Since we started trying to get pregnant 18 months ago, my partner and I have been through two miscarriages. The first was pretty early. I was only 8 weeks. It was hard, but then we got pregnant again pretty quickly. When I miscarried again at 14 weeks, it was devastating. We’d waited until I was 12 weeks before sharing our happy news with our friends and family, only to have to tell them a few weeks later that I’d lost the baby. That was 6 months ago and my partner is keen to try again, but I’m terrified. Our doctor says there doesn’t seem to be any problems with our fertility. But I honestly don’t know how I’ll cope if I lose another baby. What should I do?

Written by our mental health expert, Dr. Karen Kranz, Registered Psychologist.  

I am so sorry for the loss of your two pregnancies. I understand you feel devastated by what has happened and terrified to try to and conceive again. You are not alone. Fifteen to twenty percent of pregnancies end in miscarriage. The emotional pain of miscarriages and recurrent miscarriages can be intense and long lasting. There are cultural and personal differences between people and how they manage, cope, process, and move through the pain of miscarriages. I encourage you to permit yourself to patiently and compassionately acknowledge and experience the full range of emotions that you’ve been feeling, in the wake of these significant losses.

Feel your sadness, grief, and loss. These babies that had started to grow within you are no longer. Wondering, missing, and longing for a lost child is common. What makes the experience even more difficult is that the loss is relatively invisible. Most people will express their sympathy but there will be no public acknowledgement that a life and a dream have ended. Perhaps you and your partner might like to mark the loss of your babies in some manner. Some couples plant trees to acknowledge their children that left them before they were born. Some release balloons to symbolize saying goodbye, or name these babies that will always hold a place in their hearts but are no longer. Engaging in any of these types of rituals helps to acknowledge the reality of your loss. By allowing yourselves to acknowledge your sadness and grief, it will be easier to let go and say goodbye, thereby making space for something new to begin.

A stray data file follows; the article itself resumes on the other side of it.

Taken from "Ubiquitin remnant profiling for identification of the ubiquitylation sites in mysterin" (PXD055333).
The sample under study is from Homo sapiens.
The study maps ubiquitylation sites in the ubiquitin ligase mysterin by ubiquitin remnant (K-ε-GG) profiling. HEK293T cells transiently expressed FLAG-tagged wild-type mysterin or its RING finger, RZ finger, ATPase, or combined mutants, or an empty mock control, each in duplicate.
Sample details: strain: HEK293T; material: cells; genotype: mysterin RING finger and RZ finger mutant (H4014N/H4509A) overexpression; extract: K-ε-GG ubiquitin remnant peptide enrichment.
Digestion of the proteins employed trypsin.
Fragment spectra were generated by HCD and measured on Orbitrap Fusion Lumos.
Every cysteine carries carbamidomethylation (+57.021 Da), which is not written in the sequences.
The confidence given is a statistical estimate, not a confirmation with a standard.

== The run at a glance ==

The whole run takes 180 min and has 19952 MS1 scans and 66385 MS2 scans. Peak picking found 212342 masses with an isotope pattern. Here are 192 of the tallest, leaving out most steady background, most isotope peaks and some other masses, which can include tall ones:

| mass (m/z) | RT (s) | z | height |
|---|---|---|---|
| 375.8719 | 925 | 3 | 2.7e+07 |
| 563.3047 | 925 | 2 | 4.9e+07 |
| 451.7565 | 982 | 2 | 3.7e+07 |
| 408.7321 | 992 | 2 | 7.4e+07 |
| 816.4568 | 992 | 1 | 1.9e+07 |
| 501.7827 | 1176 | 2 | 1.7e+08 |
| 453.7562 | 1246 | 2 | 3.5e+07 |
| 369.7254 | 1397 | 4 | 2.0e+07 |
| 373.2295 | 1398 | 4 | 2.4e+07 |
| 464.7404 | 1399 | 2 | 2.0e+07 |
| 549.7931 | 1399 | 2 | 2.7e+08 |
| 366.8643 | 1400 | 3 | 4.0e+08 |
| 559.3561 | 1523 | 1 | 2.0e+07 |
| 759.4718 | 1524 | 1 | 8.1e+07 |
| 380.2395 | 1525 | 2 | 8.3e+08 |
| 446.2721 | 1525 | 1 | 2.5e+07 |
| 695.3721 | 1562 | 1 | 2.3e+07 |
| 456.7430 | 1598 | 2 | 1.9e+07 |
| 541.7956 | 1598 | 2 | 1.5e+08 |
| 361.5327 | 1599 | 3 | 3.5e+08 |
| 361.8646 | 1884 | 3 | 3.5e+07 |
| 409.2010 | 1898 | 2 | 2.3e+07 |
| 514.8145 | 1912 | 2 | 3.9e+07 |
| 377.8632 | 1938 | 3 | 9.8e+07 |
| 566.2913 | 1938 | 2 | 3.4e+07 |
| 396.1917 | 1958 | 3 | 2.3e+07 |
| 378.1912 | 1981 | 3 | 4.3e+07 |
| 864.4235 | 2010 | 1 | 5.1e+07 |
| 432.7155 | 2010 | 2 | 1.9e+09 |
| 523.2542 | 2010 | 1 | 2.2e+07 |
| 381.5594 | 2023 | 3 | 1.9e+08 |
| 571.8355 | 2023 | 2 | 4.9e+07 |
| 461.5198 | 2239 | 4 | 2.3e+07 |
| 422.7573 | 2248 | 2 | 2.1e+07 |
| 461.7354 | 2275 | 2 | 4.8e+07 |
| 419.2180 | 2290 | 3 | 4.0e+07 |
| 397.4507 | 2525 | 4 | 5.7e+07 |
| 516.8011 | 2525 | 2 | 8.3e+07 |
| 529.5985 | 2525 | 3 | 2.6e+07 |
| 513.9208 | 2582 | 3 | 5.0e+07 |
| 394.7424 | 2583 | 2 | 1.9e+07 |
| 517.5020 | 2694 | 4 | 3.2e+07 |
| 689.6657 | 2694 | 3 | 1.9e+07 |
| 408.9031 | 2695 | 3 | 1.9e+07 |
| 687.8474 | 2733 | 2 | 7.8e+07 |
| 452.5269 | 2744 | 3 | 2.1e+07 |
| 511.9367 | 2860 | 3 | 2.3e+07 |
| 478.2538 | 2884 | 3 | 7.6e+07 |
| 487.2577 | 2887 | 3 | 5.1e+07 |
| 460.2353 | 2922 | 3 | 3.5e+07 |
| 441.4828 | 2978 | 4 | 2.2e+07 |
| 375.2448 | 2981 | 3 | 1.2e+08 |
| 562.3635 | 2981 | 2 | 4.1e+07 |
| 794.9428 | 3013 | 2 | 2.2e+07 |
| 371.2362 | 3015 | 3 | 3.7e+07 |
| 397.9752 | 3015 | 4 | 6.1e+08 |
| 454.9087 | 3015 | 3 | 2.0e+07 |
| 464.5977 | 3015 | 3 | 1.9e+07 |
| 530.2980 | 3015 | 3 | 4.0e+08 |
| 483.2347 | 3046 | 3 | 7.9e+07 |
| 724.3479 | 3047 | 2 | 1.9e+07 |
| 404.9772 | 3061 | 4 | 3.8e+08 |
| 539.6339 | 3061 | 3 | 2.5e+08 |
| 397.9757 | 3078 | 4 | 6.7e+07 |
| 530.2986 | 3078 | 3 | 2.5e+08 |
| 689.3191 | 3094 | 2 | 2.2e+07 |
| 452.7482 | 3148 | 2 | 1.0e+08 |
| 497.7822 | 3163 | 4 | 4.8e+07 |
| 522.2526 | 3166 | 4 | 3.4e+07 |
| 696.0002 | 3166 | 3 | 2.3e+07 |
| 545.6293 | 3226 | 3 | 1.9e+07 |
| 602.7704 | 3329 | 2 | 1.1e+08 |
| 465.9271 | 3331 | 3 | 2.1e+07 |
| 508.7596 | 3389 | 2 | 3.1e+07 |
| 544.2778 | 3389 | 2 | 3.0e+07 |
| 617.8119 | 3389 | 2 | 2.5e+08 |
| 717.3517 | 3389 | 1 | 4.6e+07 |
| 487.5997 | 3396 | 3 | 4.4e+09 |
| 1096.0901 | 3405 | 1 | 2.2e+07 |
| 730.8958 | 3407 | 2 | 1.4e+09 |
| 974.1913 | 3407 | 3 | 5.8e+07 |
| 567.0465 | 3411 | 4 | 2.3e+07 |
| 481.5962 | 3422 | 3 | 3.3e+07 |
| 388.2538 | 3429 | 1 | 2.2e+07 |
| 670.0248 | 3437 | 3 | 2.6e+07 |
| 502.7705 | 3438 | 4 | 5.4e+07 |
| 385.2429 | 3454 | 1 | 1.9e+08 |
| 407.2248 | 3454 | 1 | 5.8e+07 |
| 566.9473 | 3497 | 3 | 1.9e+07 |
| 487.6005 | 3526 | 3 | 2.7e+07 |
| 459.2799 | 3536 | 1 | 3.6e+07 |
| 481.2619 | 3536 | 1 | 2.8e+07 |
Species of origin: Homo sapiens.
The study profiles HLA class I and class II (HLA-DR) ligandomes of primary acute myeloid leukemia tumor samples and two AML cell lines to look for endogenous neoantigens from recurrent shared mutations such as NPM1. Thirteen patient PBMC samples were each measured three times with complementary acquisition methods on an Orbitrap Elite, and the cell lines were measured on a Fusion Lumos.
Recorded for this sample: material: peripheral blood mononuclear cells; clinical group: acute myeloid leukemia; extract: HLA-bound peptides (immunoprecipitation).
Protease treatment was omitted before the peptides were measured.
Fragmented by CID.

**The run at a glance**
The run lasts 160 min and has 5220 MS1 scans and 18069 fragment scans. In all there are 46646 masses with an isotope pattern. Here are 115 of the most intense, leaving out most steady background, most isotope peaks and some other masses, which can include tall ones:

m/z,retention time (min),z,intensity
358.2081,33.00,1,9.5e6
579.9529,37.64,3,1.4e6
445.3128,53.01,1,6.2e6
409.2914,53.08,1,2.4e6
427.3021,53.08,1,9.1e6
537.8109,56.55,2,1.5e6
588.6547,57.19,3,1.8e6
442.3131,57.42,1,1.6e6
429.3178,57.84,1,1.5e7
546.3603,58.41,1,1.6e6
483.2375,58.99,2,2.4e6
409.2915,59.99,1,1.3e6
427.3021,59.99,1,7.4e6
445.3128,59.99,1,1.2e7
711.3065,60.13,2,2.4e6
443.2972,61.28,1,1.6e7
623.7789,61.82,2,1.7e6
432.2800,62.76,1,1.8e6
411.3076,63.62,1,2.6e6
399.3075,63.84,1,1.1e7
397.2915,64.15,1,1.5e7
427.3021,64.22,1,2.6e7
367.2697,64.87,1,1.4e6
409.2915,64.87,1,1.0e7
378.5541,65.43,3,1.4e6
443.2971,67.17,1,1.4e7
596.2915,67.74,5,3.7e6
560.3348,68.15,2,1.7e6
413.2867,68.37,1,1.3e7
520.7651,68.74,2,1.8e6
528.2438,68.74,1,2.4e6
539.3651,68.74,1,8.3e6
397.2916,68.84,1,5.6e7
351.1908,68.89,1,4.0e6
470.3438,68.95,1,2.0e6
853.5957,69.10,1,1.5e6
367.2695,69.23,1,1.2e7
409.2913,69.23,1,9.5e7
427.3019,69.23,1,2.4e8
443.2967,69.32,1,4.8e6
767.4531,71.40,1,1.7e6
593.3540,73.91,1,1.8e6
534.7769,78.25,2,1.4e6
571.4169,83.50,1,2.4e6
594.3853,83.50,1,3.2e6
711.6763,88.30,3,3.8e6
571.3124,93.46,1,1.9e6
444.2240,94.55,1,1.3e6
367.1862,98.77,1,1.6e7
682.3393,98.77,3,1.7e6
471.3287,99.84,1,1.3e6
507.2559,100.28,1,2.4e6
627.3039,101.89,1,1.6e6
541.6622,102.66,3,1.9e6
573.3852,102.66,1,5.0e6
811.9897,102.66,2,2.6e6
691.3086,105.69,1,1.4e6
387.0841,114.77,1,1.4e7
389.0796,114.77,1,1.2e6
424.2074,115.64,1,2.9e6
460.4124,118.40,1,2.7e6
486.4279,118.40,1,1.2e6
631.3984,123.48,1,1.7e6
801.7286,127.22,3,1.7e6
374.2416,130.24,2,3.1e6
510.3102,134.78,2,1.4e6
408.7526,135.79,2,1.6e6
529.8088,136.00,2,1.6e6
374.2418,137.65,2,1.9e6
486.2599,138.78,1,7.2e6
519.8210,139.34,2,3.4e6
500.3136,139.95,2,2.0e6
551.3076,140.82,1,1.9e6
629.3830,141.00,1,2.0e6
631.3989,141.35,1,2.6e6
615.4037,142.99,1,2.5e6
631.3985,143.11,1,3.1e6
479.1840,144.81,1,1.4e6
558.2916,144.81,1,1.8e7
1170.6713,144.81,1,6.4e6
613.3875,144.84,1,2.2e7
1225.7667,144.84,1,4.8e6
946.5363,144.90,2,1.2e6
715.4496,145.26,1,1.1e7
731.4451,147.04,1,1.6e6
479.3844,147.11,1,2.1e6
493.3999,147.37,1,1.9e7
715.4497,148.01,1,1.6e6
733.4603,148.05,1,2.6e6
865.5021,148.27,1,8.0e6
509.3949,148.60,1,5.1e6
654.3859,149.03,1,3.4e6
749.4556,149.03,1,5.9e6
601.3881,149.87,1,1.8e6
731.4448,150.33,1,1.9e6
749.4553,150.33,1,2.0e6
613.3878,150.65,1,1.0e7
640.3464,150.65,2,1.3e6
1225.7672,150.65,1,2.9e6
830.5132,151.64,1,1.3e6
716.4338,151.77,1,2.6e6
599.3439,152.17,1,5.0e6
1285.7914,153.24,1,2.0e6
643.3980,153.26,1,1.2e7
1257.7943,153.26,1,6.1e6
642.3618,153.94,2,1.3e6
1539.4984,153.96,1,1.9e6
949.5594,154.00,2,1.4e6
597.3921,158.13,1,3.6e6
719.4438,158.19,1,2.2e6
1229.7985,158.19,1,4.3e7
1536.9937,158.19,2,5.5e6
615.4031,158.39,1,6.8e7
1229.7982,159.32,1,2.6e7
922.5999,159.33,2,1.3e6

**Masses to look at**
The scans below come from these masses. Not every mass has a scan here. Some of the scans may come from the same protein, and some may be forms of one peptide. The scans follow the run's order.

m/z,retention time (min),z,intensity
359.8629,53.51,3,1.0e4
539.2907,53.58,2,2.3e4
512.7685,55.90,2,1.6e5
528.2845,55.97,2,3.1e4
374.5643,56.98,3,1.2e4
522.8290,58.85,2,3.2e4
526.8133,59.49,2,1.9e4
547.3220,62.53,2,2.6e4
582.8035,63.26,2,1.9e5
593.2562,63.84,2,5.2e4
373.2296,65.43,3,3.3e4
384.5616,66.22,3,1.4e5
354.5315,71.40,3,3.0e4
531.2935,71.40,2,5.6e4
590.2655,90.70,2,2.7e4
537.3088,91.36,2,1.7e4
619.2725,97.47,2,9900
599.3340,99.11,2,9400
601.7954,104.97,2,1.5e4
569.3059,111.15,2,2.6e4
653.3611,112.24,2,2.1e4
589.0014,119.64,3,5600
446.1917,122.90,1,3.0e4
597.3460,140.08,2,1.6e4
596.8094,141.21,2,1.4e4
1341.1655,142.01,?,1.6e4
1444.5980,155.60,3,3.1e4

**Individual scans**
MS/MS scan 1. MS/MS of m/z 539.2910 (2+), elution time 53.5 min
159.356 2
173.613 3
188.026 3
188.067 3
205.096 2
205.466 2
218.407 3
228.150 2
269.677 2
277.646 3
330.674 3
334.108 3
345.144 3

If there is anger, allow yourself to feel and explore these emotions. Under your anger you may be experiencing fear (e.g., “will I ever have a baby? What will my life be without children?”), hurt (e.g., “why is this happening to me? This is so unfair”), or inadequacy (e.g., “My body has failed, I’ve failed as a woman and a wife…maybe I don’t deserve to be a mother”). I encourage you to examine the beliefs that you have associated with your miscarriages and understand that your miscarriages are not your fault, and you are no less a woman or partner for having gone through this painful experience. Trust that in time you will heal.

Going through painful life experiences alone further complicates the process. Reach out to your partner. Let your partner know s/he doesn’t need to take away your pain, that you will not always feel as bad as you do right now, and that what you need right now is the patience and compassion you are trying to have with yourself as you go through the pain and loss of two miscarriages. You may also want to reach out to others who have been through a miscarriage. If you don’t know anyone personally or do not feel comfortable sharing your feelings with people you know, reach out to a local or online support group (learn more here) or a counsellor. It is helpful to know that you are not the only person who has felt devastated by a miscarriage and terrified of getting pregnant again. Having your feelings acknowledged by others is an important part of the healing process.

It is entirely understandable that you are terrified of getting pregnant again – to risk having your heart broken again. And really why would you? Most likely it is because you have a lot of love to give, your partner has a lot of love to give, and together you have a lot of love to give to a child. Love is why you would risk getting your heart broken again. When you are ready to conceive again, remember not only what can go wrong but remember the love.

So after you have cried as many tears as you need to cry, and after you’ve reconnected with the love that drives your desire to have a child, I encourage you to make space for a new pregnancy, a new baby. Allow yourself to open your heart to why you even want to enter into another pregnancy and risk another miscarriage. Having children is about opening your heart even though there are no guarantees that the journey will be free of heartbreak. It takes time to acknowledge and grieve the two miscarriages and it takes such courage and a vision of love to risk again.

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